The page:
Last modified: Friday, May 20, 2011
Indiana University Bloomington receives recognition for community service
FOR IMMEDIATE RELEASE
May 20, 2011
BLOOMINGTON, Ind. -- The Corporation for National and Community Service has honored Indiana University Bloomington as a leader among institutions of higher education for its support of volunteering, service-learning and civic engagement.
IU Bloomington was admitted to the 2010 President's Higher Education Community Service Honor Roll for engaging its students, faculty and staff in meaningful service that achieves measurable results in the community.
"This is another important affirmation of our engagement and outreach efforts and of the hard work done by our service-learning staff and the students and faculty who participate in these activities," said Provost and Executive Vice President Karen Hanson. "Coming on the heels of the Carnegie engagement classification, announced earlier this year, it shows that IU Bloomington has a positive impact well beyond the Sample Gates."
IU Bloomington provides numerous opportunities for service and civic engagement through the Service-Learning Program in the Center for Innovative Teaching and Learning, part of the Office of the Vice Provost for Undergraduate Education, and through the activities of campus organizations and academic units. In January, it was selected for 2010 Community Engagement Classification by the Carnegie Foundation for the Advancement of Teaching, recognizing the campus's commitment to engagement through teaching, research, service and partnerships.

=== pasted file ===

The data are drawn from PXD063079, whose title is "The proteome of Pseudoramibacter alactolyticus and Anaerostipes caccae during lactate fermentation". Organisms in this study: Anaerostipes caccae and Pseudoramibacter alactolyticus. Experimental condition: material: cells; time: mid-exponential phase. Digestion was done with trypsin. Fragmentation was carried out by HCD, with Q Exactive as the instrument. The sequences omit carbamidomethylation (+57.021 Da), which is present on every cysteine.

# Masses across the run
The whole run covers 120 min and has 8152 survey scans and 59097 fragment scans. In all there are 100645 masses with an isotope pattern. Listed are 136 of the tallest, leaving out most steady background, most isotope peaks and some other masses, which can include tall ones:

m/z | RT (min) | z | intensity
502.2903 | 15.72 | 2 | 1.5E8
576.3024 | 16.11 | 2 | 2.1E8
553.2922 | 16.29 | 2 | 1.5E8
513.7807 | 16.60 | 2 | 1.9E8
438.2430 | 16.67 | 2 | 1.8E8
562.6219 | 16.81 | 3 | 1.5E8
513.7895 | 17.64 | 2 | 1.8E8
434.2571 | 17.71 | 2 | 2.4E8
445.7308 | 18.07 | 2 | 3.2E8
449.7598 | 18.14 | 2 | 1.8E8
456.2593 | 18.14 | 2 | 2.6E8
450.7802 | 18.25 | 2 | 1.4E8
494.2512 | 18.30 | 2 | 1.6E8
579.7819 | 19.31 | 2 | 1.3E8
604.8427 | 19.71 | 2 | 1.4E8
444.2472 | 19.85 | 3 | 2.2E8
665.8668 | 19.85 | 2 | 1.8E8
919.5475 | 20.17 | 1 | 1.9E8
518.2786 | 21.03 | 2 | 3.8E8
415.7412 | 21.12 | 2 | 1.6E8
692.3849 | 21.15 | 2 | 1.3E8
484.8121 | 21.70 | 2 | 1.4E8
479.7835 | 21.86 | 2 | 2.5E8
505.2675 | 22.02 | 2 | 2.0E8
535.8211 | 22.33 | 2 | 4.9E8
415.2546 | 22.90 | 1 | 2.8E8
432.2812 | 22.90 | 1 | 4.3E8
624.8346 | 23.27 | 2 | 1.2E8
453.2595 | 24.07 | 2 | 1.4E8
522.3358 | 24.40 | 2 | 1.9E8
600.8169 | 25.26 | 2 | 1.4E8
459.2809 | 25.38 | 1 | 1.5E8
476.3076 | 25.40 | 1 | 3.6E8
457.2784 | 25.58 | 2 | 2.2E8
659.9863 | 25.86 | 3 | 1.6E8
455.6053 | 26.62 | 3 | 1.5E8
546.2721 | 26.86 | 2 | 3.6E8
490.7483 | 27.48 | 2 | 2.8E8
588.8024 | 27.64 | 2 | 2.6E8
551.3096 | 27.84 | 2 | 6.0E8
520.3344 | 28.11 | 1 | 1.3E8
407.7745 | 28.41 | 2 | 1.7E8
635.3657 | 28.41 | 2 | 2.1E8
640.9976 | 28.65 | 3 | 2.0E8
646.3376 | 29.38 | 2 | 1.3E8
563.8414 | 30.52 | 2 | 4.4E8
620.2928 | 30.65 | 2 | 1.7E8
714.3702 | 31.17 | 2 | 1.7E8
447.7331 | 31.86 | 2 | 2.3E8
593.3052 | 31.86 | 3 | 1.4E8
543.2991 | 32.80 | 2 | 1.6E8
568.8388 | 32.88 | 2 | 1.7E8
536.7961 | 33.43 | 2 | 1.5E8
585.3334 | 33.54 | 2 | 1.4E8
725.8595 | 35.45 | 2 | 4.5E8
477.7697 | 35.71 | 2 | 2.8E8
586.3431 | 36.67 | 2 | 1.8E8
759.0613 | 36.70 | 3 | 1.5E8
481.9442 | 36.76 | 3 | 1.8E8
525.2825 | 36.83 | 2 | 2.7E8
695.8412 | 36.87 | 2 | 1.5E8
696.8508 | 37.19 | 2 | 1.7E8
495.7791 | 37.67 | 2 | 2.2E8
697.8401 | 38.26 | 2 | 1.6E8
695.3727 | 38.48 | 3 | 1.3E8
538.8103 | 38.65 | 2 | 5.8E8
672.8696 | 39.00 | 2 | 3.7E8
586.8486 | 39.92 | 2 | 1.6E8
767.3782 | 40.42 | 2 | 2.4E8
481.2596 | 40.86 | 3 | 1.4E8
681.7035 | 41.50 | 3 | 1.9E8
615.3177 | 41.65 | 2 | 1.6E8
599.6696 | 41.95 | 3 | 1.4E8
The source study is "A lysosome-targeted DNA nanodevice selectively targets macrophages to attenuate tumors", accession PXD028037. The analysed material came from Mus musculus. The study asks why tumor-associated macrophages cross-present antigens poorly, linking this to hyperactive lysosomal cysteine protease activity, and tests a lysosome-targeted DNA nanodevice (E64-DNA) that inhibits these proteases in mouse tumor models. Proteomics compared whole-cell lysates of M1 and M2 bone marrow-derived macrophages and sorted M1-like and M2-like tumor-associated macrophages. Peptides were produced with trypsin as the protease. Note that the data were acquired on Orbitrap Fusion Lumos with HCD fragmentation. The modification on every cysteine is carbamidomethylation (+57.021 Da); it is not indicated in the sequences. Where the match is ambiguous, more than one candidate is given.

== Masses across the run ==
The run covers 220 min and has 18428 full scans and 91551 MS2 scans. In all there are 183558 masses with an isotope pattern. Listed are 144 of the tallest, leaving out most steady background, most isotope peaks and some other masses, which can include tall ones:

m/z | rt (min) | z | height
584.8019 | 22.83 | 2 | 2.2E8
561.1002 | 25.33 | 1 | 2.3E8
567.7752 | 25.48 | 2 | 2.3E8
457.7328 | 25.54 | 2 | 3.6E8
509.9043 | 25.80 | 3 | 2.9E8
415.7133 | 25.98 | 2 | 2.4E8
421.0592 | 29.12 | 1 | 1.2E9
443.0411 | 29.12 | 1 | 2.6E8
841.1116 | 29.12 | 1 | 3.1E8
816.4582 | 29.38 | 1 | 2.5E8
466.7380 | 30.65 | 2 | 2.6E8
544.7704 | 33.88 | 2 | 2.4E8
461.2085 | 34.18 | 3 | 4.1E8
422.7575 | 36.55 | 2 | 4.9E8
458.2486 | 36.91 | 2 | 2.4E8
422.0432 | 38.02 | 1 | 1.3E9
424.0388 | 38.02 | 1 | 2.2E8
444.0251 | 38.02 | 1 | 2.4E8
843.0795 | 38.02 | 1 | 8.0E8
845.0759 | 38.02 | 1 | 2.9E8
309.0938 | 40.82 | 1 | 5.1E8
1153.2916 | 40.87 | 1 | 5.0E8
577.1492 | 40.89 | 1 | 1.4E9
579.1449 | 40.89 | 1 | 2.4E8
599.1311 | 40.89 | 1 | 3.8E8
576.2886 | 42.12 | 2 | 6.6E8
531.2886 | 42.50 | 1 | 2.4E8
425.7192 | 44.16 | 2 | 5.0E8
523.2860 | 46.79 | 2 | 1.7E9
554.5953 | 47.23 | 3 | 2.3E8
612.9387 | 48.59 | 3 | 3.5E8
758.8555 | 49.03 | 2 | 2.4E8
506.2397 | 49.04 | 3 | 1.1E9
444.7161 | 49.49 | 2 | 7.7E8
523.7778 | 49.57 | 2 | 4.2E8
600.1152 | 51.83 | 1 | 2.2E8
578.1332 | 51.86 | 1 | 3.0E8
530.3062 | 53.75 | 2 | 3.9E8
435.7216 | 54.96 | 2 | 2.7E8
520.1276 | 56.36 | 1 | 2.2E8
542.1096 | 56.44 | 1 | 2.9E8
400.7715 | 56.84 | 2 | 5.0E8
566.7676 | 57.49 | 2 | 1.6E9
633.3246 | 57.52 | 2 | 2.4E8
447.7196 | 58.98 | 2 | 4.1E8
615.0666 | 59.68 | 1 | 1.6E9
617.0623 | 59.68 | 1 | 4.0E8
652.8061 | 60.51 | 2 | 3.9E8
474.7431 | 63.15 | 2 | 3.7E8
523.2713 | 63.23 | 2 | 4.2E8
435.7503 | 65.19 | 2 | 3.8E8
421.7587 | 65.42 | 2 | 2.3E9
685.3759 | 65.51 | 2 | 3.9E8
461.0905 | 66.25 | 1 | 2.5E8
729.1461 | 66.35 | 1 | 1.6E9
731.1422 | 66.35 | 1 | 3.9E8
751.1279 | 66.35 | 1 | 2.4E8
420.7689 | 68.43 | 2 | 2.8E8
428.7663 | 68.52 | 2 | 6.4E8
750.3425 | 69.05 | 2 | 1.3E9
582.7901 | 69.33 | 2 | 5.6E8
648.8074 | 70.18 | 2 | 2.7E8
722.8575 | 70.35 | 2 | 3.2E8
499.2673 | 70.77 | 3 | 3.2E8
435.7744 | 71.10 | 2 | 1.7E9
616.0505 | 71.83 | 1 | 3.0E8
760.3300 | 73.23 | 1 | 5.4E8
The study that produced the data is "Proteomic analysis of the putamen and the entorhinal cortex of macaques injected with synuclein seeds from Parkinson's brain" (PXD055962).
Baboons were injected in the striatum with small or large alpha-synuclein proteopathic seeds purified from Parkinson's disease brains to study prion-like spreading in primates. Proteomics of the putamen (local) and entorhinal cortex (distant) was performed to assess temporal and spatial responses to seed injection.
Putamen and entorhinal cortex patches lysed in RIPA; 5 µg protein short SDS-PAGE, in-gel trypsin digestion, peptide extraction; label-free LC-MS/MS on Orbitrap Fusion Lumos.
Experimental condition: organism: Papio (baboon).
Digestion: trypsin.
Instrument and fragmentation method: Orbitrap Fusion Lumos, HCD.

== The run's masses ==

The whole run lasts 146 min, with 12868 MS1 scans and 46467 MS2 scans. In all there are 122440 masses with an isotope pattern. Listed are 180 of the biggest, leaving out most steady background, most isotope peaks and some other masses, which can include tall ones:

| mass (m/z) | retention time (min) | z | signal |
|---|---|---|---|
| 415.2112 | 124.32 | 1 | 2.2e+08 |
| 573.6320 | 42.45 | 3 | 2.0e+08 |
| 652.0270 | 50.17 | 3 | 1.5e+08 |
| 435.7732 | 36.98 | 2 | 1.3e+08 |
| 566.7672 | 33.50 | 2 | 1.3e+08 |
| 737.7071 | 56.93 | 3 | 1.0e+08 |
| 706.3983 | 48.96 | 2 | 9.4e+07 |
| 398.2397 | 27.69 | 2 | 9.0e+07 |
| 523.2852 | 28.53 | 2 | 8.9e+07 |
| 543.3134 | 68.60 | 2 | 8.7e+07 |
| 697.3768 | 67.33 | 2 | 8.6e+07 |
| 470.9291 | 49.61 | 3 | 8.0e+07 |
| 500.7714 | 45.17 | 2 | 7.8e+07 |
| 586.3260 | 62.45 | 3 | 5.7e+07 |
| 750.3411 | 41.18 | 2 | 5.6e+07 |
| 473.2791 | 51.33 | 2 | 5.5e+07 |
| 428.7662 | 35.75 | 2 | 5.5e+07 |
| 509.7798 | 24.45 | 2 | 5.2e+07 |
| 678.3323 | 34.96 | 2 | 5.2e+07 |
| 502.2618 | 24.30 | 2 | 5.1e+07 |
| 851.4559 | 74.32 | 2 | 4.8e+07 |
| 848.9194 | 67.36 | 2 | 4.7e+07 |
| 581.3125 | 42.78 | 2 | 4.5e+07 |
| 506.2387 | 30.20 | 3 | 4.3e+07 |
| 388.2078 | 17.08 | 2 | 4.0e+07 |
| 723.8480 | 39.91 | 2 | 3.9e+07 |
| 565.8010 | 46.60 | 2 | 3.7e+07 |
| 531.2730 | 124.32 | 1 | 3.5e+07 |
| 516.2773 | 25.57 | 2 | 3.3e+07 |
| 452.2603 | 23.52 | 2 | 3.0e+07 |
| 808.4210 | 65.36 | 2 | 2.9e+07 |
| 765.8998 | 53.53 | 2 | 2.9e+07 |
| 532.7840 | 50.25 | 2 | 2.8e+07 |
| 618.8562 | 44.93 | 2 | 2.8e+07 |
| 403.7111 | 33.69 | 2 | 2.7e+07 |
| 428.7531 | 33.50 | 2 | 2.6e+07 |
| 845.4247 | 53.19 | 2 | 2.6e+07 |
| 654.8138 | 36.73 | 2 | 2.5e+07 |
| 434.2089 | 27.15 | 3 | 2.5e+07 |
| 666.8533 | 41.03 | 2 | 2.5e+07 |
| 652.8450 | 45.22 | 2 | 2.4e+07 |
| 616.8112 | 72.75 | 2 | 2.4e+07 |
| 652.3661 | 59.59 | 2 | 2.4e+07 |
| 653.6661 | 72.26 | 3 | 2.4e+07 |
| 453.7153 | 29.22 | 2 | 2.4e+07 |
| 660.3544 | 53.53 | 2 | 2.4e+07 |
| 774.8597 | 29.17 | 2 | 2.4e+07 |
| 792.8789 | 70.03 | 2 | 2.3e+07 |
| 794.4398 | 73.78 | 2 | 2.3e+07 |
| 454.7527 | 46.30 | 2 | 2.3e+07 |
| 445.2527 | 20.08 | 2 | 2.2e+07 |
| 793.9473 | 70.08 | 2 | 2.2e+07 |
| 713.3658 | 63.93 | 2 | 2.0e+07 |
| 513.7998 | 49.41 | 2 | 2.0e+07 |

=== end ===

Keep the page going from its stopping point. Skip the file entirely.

The Corporation for National and Community Service, which has administered the Honor Roll since 2006, admitted a total of 641 colleges and universities for their impact on issues from literacy and neighborhood revitalization to supporting at-risk youth. Of that total, 511 were named to the Honor Roll, 114 received the recognition of Honor Roll with distinction, 11 were identified as finalists, and six received the Presidential Award.
Indiana University-Purdue University Indianapolis was named to the Honor Roll with distinction. Ivy Tech Community College-Bloomington was named to the Honor Roll.
A total of 851 institutions applied for the 2010 Honor Roll, a 9-percent increase over last year, a sign of the growing interest by colleges and universities in highlighting their efforts to engage students in making a difference in the community.
On campuses across the country, millions of college students are engaged in innovative projects to meet local needs, often using the skills learned in classrooms. In 2009, 3.2 million college students dedicated more than 307 million hours of service to communities across the country, service valued at more than $6.4 billion.
The Corporation for National and Community Service oversees the Honor Roll in collaboration with the U.S. Departments of Education and Housing and Urban Development, Campus Compact, and the American Council on Education. Honorees are chosen based on a series of selection factors, including the scope and innovation of service projects, the extent to which service-learning is embedded in the curriculum, the school's commitment to long-term campus-community partnerships, and measurable community outcomes as a result of the service. For a full list, visit www.NationalService.gov/HonorRoll.
The Corporation for National and Community Service is a federal agency that engages more than five million Americans in service through its Senior Corps, AmeriCorps and Learn and Serve America programs, and leads President Barack Obama's national call to service initiative, United We Serve. For more information, visit NationalService.gov.